Descriptive analysis of sociodemographic and clinical variables was performed. Absolute frequencies and percentages, mean and standard deviation were calculated, according to the nature and distribution of the variables. The normal distribution was validated using the Shapiro Wilk goodness of fit test. A bivariate analysis was performed with the chi2 test to establish the association between recurrence and treatment modalities and risk factors. For the hypothesis tests, a 95% confidence interval and a 5% significance level were set. A recurrence curve was performed according to histological type, using Kaplan Meier curves, which were compared by the log-rank test. SPSS statistics version 23 software was used.

Regarding ethical aspects, this is considered a risk-free study, according to the classification set forth in Article 11 of Resolution No. 008430 of 1993 (issued by the Ministry of Health of Colombia), and is in line with international regulations, Declaration of Helsinki, and the ethical guidelines for biomedical research prepared by the Council for International Organizations of Medical Sciences -CIOMS.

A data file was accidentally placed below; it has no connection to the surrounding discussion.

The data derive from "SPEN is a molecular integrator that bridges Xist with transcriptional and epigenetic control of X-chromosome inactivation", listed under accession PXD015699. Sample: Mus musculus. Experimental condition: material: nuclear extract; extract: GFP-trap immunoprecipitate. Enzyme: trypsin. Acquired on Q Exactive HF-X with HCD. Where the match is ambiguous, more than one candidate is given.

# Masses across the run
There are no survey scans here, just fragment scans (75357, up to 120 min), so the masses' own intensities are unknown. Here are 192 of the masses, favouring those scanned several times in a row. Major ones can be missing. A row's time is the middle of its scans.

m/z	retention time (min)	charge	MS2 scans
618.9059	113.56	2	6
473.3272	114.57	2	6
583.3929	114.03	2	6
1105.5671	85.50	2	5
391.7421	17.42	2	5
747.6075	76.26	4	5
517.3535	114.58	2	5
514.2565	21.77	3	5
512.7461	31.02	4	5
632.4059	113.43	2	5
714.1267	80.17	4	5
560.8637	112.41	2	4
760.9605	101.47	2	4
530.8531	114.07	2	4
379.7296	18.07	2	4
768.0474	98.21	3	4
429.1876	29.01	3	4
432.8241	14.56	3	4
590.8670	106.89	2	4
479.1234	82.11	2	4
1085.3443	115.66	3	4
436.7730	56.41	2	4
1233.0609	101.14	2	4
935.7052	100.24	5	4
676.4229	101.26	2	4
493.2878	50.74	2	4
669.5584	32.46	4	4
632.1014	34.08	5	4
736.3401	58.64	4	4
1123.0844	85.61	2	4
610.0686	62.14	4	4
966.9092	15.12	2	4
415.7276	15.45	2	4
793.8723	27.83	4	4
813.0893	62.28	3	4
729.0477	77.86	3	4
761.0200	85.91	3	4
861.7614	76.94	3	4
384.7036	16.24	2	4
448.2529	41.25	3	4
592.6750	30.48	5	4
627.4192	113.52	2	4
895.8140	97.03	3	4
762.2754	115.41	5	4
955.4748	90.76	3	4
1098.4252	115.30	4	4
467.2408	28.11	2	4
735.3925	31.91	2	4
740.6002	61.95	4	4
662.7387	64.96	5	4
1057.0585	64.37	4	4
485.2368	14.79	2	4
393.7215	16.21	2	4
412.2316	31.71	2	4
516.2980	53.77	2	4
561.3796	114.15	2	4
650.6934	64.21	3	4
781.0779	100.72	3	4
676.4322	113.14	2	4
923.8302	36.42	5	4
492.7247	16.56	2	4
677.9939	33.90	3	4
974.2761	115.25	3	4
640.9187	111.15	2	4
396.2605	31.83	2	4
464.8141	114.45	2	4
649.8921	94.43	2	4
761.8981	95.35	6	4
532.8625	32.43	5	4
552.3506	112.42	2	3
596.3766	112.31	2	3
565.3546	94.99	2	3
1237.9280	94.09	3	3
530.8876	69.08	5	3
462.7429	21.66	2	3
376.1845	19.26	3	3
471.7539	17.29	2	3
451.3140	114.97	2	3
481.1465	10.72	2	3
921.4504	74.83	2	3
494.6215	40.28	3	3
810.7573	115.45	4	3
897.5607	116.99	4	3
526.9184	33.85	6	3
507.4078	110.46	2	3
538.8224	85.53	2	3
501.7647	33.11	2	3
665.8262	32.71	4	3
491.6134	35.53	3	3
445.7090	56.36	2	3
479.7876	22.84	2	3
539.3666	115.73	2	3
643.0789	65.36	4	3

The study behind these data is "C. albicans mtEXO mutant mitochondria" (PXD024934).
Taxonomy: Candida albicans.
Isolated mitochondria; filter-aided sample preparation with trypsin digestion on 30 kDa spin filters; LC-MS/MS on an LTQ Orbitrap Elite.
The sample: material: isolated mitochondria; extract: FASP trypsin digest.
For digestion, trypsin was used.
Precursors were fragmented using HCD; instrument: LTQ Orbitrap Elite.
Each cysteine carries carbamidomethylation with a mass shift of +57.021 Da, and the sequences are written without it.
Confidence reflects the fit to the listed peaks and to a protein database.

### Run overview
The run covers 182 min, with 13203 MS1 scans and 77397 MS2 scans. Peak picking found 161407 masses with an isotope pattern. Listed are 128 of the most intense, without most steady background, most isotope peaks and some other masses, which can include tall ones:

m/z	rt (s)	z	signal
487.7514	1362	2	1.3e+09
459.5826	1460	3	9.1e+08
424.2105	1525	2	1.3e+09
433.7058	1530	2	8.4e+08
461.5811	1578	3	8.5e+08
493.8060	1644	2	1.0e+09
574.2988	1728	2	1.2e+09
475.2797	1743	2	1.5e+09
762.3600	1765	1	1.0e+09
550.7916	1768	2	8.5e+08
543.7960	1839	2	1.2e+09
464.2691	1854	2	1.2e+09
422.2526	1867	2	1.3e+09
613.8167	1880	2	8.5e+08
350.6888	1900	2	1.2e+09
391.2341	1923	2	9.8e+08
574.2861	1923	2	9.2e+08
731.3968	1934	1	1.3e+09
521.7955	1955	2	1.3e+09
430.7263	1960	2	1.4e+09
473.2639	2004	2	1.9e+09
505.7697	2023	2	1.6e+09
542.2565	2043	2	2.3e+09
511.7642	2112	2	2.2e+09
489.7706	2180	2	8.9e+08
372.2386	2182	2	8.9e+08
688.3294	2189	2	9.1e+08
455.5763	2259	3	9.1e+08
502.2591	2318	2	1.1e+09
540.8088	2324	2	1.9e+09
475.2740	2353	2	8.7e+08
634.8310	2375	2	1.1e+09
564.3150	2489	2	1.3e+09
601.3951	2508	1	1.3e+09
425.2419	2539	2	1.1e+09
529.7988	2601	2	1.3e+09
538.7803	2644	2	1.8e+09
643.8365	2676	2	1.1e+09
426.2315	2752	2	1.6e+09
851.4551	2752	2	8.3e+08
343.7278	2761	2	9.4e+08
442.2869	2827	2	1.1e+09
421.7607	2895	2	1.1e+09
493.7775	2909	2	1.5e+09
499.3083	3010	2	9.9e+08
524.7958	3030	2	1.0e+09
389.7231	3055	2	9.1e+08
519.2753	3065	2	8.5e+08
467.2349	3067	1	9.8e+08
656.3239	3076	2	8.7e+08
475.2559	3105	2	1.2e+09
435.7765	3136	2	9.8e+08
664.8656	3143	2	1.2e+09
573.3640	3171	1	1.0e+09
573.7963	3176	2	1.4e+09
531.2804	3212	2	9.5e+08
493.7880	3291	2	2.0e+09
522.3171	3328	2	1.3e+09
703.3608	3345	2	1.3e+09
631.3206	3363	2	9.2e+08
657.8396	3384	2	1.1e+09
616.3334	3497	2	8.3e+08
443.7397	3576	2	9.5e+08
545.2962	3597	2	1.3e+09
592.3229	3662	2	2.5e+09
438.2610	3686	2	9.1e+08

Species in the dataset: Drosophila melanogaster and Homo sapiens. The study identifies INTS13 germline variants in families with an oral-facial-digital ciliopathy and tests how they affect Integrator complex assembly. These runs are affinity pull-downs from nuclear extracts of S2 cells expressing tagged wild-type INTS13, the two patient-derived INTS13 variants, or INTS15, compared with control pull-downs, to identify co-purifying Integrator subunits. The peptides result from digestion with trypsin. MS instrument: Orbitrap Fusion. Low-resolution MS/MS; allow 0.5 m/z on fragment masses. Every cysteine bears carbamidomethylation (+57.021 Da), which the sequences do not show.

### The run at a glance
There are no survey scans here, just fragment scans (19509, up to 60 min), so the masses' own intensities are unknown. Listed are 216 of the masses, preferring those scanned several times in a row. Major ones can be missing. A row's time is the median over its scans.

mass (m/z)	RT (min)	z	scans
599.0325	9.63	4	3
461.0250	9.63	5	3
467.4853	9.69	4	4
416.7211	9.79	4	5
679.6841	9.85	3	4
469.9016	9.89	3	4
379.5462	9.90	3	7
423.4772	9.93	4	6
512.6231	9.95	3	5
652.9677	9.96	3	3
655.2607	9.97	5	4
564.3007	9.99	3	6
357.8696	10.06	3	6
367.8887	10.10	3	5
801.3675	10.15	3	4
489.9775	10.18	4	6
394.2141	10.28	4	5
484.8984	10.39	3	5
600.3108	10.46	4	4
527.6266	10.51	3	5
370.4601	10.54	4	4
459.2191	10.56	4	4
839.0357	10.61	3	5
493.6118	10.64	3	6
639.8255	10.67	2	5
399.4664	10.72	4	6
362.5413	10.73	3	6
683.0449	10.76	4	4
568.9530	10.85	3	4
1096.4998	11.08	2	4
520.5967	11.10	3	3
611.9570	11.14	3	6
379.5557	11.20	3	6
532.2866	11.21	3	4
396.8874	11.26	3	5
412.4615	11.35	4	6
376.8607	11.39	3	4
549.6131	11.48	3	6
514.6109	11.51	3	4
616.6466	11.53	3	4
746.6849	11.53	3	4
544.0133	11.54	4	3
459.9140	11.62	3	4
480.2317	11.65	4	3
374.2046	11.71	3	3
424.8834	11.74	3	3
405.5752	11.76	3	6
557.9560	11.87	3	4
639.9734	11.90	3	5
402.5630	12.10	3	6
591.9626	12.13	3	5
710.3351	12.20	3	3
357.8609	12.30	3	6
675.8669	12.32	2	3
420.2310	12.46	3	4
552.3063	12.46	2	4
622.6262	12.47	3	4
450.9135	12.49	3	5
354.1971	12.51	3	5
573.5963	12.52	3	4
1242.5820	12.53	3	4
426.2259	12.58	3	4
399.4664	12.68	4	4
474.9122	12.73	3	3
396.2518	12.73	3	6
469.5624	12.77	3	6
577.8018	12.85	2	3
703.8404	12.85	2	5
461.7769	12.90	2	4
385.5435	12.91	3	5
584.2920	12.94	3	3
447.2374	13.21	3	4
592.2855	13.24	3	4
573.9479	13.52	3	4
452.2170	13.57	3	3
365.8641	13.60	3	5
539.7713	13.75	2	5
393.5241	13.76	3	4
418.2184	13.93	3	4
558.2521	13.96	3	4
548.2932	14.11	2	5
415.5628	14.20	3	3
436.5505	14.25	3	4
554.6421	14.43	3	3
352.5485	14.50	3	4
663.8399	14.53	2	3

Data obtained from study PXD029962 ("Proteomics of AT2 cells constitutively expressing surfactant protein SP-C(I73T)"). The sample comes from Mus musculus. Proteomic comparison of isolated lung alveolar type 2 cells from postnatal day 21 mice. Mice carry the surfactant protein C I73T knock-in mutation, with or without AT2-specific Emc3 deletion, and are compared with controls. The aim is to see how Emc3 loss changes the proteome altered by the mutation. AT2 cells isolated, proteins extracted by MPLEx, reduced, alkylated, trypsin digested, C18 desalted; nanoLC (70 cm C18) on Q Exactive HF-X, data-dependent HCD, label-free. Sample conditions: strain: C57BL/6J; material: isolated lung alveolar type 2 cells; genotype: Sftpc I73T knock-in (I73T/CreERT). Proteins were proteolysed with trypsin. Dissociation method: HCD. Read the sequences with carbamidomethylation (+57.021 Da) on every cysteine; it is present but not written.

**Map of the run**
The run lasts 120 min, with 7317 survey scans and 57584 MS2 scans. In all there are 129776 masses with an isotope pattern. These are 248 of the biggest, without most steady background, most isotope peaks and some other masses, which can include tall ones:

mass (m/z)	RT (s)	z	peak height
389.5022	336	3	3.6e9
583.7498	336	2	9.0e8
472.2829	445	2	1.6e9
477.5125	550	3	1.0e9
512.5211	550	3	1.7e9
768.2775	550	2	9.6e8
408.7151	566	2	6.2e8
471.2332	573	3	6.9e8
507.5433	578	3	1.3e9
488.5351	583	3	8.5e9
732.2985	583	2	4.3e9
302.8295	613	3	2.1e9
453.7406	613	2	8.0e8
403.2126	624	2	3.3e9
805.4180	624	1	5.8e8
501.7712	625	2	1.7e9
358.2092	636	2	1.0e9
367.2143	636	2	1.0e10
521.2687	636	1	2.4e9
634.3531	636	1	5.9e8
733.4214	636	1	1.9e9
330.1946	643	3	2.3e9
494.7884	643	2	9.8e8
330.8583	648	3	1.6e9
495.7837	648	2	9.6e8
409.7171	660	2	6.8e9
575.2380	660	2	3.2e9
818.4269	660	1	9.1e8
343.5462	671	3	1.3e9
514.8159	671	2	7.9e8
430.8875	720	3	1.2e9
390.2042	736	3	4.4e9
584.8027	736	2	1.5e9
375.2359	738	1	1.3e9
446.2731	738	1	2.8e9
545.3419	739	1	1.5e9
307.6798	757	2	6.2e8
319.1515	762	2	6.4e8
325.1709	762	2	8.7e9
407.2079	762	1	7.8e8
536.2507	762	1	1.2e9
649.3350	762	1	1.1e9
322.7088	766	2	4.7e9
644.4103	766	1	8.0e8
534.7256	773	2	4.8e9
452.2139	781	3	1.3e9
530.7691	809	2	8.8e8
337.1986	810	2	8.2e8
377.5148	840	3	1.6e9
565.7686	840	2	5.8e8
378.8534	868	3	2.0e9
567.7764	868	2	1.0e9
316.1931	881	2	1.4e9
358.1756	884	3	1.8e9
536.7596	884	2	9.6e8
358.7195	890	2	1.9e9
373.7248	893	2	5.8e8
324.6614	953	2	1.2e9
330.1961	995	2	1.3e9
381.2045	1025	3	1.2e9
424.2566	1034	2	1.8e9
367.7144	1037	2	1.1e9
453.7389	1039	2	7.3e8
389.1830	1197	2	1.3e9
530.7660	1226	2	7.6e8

A total of 2 863 users were seen in the period studied. 48 records were identified with the diagnosis of ICD code 10 D486 Tumor of uncertain or unknown behavior of the breast, and 34 met the inclusion criteria for phyllodes tumor. For this cohort, the prevalence was 1.3% (Figure 1).

All cases (n = 43) occurred in women with a mean age of 42 years (SD 13.1. Range 17 to 85). The majority resided in Medellín 53.5% (n = 23), followed by other parts of Antioquia 34.9% (n = 15). The contributory scheme was the most frequent (62.8%, n = 27).

The most common reason for consultation was breast mass, with 97.6% (n = 42); the mean size was 8.6 cm (SD: 4.6. Range 2.1 to 20); the mean time from the appearance of symptoms to the consultation was 4.1 months (SD 3.9. Range 1 to 16 months).